The 350 jobs that are in high demand in South Africa

  • The Department of Higher Education and Training has published the fifth edition of its National List of Occupations in High Demand.
  • Published every two years, the jobs listed show high employment growth, high wage growth, high vacancy growth a recruitment activity in the medium term.
  • There is a high demand for a variety of occupations from ICT managers to butchers.

Choosing a career is an incredibly tough exercise especially when you consider that most people are choosing a career to study for many years before they even achieve the qualification. This carries the risk of choosing a career that could be flooded with workers or defunct by the time you qualify for it.

To assist future generations in choosing a career, the Department of Higher Education and Training publishes its National List of Occupations in High Demand every two years. This list includes many occupations that, per the department, exhibit the following signals:

  • High employment growth
  • High wage growth
  • High vacancy growth
  • High likelihood of seeing recruitment activity in the medium term

This year sees the fifth publication of this list, the first being published in 2014 and the Department of Higher Education and Training adopted a novel approach to the list.

“For the 2024 list, the most significant development was replacing the call for evidence with an online survey. This has increased the coverage of views through two avenues. Firstly, the evidential burden of respondents has been lightened by using their responses as evidence instead of expecting them to provide evidence for their views on occupational demand. The lower requirement on the respondents, in terms of time and administrative effort, increased the response rate. Second, instead of only being able to attain the views of a few industry stakeholders, the survey was decimated beyond immediate networks to networks of networks by forwarding a link via e-mail and social media platforms,” reads the list.

All tolled, the 2024 National List of Occupations in High Demand features 350 job types and they are as varied as you can hope for. While we can’t include the whole list here for space reasons, the official document from the department is embedded below.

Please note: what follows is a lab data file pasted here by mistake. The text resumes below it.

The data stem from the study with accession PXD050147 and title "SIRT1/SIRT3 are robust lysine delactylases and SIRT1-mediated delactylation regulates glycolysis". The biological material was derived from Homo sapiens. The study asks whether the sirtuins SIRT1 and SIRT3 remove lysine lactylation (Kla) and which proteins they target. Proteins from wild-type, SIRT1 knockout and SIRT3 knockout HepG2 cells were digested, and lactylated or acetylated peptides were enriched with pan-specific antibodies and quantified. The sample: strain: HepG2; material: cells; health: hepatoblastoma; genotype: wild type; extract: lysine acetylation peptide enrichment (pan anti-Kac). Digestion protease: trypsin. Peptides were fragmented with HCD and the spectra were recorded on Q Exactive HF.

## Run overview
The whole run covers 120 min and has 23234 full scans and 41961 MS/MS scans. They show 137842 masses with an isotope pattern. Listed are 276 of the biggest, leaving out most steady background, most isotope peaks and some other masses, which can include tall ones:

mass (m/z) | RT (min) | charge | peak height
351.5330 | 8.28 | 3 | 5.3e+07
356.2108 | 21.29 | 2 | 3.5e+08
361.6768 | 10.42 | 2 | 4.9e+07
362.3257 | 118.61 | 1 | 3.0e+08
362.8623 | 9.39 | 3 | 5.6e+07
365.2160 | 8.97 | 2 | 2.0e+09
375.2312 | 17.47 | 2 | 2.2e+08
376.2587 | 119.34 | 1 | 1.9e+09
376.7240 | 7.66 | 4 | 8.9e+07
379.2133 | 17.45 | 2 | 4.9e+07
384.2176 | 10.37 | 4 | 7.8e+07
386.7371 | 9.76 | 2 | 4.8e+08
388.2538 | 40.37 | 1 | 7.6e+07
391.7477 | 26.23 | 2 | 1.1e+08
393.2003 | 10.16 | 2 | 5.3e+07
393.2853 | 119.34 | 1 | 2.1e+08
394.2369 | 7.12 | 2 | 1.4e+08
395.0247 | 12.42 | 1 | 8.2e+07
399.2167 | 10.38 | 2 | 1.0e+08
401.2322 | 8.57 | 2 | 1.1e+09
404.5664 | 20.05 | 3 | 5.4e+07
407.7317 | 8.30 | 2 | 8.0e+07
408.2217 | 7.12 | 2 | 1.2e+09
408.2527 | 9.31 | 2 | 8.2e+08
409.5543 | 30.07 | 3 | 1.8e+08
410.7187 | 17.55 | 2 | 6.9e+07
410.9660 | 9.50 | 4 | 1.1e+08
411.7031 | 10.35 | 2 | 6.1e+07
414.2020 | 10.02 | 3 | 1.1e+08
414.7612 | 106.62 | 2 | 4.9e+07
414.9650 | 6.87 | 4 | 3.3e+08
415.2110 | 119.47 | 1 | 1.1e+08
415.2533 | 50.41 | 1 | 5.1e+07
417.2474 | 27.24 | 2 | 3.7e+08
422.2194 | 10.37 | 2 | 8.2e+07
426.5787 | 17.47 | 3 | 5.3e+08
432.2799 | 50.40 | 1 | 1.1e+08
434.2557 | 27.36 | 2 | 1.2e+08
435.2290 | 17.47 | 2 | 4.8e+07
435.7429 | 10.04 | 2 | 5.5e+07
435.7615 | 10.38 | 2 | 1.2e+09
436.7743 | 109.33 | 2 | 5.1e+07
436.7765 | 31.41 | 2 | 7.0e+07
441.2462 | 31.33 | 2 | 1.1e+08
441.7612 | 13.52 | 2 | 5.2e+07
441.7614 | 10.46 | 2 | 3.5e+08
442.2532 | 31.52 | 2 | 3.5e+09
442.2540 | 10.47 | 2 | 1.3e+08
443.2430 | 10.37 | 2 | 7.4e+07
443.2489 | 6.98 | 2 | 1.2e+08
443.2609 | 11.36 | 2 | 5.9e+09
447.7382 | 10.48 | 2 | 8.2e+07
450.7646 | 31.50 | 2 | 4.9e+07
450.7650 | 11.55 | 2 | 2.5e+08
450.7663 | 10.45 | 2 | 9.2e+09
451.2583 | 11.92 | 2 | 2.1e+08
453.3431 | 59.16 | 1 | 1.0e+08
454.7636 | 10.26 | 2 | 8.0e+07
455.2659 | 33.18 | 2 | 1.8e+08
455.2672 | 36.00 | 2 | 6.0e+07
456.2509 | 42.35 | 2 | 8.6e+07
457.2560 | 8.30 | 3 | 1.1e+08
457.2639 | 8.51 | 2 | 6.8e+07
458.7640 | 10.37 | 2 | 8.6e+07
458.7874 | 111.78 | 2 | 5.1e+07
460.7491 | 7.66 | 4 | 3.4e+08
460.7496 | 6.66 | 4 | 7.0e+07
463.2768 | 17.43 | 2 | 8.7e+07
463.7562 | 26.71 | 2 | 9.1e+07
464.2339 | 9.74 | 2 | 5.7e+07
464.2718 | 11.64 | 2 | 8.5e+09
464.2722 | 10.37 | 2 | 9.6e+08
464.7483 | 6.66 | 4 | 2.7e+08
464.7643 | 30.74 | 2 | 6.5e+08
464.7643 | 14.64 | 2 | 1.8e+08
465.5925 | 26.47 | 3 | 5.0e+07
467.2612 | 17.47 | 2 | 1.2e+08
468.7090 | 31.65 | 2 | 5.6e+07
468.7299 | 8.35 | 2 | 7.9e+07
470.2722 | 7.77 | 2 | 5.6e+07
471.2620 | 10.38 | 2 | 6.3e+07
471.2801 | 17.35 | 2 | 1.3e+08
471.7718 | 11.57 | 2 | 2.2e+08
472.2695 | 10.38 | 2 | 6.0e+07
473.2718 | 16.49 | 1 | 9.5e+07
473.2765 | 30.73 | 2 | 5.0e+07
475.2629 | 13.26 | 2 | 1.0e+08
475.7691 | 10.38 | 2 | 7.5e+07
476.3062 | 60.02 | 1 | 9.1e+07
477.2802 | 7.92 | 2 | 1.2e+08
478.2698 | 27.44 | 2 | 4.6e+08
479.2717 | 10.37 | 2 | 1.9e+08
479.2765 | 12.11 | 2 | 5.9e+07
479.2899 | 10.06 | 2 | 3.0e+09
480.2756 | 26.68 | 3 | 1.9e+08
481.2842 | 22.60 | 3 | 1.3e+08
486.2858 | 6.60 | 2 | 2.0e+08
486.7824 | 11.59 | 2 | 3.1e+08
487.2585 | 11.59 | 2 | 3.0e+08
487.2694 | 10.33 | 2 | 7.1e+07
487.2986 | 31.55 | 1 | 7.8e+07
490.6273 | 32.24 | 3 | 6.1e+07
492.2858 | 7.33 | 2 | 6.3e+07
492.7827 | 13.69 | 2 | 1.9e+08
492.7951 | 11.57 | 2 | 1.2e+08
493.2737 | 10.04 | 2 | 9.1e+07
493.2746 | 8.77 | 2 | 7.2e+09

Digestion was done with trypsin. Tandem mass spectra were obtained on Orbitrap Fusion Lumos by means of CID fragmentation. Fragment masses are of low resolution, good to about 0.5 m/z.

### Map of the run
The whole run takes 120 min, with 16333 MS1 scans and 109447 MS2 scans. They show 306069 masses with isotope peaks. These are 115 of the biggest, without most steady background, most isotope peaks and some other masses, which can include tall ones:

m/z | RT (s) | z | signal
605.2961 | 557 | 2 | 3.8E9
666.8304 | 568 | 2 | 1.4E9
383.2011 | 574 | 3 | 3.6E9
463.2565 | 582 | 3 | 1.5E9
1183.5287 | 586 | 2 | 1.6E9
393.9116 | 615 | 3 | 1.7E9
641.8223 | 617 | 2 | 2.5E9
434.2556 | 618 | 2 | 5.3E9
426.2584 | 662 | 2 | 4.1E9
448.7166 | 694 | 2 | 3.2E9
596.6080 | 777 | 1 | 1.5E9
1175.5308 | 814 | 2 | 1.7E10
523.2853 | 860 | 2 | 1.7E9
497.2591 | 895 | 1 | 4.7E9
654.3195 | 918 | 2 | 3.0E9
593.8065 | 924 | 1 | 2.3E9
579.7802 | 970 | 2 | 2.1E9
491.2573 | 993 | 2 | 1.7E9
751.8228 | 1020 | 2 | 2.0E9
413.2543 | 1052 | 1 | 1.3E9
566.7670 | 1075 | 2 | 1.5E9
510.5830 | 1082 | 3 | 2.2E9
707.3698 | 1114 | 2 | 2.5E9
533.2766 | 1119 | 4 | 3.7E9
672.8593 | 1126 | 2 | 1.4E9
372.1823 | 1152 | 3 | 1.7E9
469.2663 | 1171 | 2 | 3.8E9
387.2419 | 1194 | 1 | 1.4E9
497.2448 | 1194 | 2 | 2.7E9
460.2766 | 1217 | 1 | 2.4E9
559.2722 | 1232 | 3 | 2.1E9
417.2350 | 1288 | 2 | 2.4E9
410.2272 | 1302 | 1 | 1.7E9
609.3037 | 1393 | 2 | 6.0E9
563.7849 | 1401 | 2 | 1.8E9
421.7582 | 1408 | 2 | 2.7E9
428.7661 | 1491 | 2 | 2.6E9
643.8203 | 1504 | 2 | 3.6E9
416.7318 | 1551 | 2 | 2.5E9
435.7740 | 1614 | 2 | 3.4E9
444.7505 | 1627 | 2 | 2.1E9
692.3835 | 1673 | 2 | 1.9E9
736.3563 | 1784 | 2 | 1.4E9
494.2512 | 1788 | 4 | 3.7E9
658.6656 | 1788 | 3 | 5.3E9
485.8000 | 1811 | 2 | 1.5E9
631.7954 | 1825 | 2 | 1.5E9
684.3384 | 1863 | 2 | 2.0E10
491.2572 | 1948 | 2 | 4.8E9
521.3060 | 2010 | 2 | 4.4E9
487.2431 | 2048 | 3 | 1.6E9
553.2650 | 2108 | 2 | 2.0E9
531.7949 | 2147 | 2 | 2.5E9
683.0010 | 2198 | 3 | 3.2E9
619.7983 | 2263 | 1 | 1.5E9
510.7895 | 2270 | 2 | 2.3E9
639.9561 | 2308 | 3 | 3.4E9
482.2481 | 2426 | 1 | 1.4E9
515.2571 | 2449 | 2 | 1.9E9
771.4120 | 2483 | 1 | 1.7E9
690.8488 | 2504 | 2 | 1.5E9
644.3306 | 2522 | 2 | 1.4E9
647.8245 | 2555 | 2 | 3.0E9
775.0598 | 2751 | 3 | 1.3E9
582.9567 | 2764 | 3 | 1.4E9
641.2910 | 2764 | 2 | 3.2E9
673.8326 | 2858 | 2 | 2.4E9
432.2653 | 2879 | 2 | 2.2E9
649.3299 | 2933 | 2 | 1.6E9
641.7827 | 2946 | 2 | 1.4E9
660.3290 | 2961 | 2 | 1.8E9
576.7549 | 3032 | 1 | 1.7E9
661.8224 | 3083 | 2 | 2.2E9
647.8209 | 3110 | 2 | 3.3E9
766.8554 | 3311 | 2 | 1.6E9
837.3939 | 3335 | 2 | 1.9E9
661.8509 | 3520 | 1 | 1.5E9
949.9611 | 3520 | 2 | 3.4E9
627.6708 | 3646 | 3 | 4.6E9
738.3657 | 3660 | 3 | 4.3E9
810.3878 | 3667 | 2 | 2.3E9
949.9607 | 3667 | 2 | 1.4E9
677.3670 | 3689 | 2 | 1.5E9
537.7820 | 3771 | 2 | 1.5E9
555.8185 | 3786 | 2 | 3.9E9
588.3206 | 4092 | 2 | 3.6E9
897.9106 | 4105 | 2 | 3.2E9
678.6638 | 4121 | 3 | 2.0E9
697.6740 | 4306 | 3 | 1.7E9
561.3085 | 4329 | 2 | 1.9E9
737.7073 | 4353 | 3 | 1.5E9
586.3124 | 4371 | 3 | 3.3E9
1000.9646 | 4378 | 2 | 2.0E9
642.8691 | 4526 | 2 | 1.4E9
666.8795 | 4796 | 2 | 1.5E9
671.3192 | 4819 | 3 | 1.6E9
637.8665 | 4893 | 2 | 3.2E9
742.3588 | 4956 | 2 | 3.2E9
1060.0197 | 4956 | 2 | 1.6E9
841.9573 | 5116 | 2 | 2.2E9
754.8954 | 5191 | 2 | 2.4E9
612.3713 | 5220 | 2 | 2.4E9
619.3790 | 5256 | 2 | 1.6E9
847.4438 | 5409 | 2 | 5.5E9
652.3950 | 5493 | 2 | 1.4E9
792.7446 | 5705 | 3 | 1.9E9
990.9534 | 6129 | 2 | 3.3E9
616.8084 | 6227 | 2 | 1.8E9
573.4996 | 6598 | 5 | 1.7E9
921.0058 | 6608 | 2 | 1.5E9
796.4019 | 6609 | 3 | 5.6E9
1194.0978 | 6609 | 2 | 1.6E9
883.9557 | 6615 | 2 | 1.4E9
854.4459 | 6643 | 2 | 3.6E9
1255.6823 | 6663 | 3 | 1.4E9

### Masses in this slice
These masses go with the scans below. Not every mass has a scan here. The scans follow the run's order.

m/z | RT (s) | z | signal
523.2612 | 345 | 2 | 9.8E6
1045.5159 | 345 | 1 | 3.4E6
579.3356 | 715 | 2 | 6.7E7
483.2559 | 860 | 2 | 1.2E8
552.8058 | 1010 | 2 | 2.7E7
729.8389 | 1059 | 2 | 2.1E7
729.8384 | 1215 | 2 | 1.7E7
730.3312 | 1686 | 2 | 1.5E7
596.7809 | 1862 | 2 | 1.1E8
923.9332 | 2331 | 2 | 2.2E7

In addition to things like ICT Project Manager, Logistics Manager, Actuary, and Biochemist you’ll find jobs like Digital Artist, Web Designer and Multimedia Designer. Some jobs which are often overlooked in favour of flashier digitally-focused jobs are also listed. For example, butchers, confectionery bakers, and tailors are all in high demand locally.

The department also notes that drivers for buses, taxis, trucks, tanks and even forklifts are in high demand. As are librarians, therapists and engineers.

It’s an interesting mix of occupations and to us, highlights just how devasting the pandemic and ensuing lockdown was for many South Africans. The fact of the matter is that under lockdown, some jobs just simply weren’t doable. A hotel outside of a major metro for instance would’ve suffered with no guests and the large office buildings and parks business vacated under lockdown meant support staff for those buildings weren’t needed.

While the country is recovering, it has a ways to go. The 2024 National List of Occupations in High Demand notes that between 2019 and 2023, the unemployment rate for new graduates increased 1.2 percentage points.

What we found most interesting is that, according to the DHET, the level of education-job mismatches (where a person’s job doesn’t match the qualification they have) is incredibly high at 51.7 percent. To add to this, 23 percent of South Africans are overqualified for the job they have. We interpret this as South Africans being so desperate to work that they will take any opportunity that comes their way, even if it’s not within their chosen career objectives or if they are overqualified for it.

It speaks to the desperation many in the country feel and the pervading opinion that any job is better than no job.

The Department of Higher Education and Training is also piloting similar lists for individual provinces. The first provinces in this pilot are Mpumalanga and the Western Cape and the lists of high-demand occupations can be found on the department’s website.

The full list of occupations in high-demand for 2024 is contained in the document below. Alternatively, you can find the document here.

[Image – Jan Vašek from Pixabay]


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